A Radio Continuum Study of Dwarf Galaxies : 6 cm imaging of Little Things
In this paper, we examine to what extent the radio continuum can be used as an extinction-free probe of star formation in dwarf galaxies. To that aim, we observe 40 nearby dwarf galaxies with the Very Large Array at 6 cm (4-8 GHz) in C-configuration. We obtained images with 3″-8″ resolution and noise levels of 3-15 μJy beam -1. We detected emission associated with 22 of the 40 dwarf galaxies, eight of which are new detections. The general picture is that of an interstellar medium largely devoid of radio continuum emission, interspersed by isolated pockets of emission associated with star formation. We find an average thermal fraction of ∼50%-70% and an average magnetic field strength of ∼5-8 μG, only slightly lower than that found in larger, spiral galaxies. At 100 pc scales, we find surprisingly high values for the average magnetic field strength of up to 50 μG. We find that dwarf galaxies follow the theoretical predictions of the radio continuum-star formation rate relation within regions of significant radio continuum emission but that the nonthermal radio continuum is suppressed relative to the star formation rate when considering the entire optical disk. We examine the far-infrared-star formation rate relation for our sample and find that the far-infrared is suppressed compared to the expected star formation rate. We discuss explanations for these observed relations and the impact of our findings on the radio continuum-far-infrared relation. We conclude that radio continuum emission at centimeter wavelengths has the promise of being a largely extinction-free star formation rate indicator. We find that star formation rates of gas-rich, low-mass galaxies can be estimated with an uncertainty of ± 0.2 dex between the values of 2 × 10 -4 and 0.1 M o yr -1.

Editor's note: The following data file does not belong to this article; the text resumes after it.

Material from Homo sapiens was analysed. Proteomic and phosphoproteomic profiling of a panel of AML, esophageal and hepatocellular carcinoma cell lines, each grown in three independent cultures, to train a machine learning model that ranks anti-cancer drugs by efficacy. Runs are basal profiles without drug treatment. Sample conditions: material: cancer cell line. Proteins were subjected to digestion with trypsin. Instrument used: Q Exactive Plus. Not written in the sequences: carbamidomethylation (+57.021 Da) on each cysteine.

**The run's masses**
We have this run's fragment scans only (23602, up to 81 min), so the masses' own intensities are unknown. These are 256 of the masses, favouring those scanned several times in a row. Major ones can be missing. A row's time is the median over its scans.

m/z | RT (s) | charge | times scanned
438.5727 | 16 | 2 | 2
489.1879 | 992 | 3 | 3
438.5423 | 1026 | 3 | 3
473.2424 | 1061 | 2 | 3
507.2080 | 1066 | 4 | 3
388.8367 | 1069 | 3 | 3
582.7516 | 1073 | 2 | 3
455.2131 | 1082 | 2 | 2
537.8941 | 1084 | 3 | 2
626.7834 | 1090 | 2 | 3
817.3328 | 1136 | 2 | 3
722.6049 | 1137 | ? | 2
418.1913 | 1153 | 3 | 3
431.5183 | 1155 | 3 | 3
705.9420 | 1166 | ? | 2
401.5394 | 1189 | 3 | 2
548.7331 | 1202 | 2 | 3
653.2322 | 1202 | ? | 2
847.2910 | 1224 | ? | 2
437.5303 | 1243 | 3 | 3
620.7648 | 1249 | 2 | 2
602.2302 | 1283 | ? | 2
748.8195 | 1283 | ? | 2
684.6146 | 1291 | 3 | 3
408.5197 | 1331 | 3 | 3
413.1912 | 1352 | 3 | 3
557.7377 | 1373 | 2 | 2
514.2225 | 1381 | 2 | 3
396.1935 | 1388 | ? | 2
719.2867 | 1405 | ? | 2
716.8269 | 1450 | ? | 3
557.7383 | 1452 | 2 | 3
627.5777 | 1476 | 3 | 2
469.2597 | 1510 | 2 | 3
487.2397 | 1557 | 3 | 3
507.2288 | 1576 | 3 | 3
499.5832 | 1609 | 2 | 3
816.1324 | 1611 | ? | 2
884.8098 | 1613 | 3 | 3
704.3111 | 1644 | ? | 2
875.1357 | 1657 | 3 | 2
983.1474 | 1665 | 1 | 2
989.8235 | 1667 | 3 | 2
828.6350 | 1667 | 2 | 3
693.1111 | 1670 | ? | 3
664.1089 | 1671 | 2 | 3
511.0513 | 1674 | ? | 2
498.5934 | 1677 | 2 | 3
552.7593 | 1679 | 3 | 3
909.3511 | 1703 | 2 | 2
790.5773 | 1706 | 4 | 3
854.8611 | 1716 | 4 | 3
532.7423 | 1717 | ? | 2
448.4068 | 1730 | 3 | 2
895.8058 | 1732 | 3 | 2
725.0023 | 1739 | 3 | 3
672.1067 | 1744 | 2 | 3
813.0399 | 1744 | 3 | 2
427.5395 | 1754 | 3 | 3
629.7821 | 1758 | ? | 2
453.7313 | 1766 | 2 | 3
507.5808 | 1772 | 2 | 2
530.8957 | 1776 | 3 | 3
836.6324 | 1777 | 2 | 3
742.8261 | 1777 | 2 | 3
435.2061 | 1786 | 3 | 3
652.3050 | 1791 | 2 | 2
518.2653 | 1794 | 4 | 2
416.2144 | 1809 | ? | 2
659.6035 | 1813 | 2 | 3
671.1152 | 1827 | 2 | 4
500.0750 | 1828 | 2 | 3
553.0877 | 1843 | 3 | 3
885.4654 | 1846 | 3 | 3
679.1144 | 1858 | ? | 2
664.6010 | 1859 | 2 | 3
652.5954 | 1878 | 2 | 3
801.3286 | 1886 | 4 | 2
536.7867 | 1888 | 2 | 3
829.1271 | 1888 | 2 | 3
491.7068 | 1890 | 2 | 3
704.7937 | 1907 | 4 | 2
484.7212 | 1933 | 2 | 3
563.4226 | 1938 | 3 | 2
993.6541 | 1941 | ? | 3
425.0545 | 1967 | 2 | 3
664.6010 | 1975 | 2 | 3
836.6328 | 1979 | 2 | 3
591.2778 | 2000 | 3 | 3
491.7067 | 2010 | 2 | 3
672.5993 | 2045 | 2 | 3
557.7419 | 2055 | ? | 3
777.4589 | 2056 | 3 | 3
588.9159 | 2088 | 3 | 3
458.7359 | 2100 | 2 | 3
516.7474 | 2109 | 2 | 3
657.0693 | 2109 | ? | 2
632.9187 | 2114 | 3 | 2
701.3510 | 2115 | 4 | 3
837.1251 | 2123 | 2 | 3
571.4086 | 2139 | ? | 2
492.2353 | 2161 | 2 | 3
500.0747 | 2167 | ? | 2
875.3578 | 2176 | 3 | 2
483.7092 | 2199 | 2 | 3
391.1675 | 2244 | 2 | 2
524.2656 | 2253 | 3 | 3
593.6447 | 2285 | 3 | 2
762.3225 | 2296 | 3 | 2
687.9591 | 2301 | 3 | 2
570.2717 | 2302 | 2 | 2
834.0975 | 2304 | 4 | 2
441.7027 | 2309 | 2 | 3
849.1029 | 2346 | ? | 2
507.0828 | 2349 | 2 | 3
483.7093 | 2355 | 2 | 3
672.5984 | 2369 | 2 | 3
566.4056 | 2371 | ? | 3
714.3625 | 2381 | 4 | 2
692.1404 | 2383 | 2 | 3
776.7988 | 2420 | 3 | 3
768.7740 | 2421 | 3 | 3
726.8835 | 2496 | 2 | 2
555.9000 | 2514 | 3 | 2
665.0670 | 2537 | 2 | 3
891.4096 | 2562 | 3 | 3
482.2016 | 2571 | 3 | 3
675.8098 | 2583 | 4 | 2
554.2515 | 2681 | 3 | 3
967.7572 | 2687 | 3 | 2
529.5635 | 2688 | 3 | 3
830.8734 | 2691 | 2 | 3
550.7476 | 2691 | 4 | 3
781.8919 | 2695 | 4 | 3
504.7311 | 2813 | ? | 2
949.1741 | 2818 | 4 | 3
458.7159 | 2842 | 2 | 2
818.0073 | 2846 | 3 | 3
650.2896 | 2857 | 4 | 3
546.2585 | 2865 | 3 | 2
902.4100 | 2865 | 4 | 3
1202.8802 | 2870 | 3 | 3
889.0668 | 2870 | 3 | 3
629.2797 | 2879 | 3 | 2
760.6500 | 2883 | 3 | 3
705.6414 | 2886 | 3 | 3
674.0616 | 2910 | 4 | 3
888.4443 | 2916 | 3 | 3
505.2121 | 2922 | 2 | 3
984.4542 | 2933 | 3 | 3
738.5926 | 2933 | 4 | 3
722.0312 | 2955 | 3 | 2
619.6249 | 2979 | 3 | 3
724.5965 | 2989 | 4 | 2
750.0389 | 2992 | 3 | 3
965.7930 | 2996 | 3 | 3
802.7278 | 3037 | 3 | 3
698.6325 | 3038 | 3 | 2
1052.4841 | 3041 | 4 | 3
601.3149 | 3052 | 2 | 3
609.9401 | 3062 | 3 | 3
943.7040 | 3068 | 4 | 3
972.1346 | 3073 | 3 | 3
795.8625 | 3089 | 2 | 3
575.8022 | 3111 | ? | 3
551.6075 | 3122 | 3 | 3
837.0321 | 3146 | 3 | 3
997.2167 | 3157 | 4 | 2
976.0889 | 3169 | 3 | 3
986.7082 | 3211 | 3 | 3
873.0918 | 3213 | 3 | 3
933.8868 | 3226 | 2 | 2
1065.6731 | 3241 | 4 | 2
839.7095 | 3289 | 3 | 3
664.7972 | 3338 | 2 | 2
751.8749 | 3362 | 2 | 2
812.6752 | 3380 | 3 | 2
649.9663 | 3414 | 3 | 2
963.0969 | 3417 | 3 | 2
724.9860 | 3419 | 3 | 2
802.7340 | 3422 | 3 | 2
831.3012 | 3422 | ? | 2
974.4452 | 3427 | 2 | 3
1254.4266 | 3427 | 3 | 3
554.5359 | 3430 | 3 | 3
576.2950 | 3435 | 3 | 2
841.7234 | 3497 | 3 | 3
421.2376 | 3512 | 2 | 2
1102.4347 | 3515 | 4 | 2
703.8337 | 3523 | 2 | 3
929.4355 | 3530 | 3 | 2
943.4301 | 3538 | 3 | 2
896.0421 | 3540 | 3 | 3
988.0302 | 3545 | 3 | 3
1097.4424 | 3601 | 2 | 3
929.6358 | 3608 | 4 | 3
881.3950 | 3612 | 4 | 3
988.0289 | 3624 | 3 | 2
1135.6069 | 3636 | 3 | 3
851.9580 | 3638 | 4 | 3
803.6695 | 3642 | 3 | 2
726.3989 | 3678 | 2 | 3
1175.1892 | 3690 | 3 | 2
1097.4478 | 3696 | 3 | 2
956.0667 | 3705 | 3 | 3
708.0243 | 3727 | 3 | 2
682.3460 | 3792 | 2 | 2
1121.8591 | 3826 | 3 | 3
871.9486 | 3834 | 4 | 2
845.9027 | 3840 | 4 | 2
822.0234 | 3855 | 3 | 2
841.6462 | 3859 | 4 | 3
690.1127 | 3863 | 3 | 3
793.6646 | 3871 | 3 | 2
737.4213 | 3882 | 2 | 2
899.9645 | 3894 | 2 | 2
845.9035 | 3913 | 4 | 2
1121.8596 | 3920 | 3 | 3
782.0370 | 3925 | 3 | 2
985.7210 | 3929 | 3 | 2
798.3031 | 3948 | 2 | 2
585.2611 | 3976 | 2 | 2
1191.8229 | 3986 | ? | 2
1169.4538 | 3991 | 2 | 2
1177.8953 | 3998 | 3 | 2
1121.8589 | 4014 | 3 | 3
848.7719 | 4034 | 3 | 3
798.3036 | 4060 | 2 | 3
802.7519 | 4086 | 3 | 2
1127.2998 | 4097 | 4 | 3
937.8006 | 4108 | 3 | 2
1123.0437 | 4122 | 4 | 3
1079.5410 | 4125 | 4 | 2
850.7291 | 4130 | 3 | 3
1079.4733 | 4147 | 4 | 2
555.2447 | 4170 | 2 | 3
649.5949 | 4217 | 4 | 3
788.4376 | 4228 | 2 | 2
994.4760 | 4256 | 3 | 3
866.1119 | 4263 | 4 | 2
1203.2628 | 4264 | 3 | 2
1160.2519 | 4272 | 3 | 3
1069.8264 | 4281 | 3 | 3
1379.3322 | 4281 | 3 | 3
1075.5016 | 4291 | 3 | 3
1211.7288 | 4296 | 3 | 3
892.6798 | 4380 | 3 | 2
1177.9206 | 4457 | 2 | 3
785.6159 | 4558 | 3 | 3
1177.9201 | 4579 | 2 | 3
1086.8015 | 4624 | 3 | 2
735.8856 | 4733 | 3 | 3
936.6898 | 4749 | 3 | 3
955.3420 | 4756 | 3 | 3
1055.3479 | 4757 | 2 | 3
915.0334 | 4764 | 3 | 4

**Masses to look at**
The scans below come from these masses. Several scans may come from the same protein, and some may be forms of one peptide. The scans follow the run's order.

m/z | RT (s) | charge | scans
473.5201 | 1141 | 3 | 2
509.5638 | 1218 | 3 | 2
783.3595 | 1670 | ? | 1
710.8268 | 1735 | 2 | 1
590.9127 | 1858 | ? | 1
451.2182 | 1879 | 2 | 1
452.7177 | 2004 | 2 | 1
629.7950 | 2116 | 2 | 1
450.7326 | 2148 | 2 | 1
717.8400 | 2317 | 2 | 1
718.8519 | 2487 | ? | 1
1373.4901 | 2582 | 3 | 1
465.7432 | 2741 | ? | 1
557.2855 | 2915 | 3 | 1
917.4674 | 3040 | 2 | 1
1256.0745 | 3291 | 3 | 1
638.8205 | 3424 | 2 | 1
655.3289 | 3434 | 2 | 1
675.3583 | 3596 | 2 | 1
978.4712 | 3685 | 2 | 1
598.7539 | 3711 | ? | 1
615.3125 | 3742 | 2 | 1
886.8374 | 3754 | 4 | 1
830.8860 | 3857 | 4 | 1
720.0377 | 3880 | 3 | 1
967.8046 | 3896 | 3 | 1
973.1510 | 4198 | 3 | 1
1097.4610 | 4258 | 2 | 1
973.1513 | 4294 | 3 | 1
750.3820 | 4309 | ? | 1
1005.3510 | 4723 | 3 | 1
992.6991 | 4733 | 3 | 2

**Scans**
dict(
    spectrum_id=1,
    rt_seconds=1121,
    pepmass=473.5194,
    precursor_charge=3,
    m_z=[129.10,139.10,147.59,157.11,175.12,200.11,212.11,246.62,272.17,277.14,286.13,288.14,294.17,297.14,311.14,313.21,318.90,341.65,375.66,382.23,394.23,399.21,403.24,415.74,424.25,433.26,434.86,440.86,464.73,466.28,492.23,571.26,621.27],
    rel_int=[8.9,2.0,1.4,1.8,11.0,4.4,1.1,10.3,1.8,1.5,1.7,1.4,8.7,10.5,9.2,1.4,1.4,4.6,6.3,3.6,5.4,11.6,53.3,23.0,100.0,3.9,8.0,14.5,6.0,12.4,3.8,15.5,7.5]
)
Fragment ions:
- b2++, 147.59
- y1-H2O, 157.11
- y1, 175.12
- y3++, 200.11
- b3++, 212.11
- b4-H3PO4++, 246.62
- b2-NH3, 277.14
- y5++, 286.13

Published inAstrophysical Journal, Supplement Series
RelationsSchool of Physics, Astronomy and Mathematics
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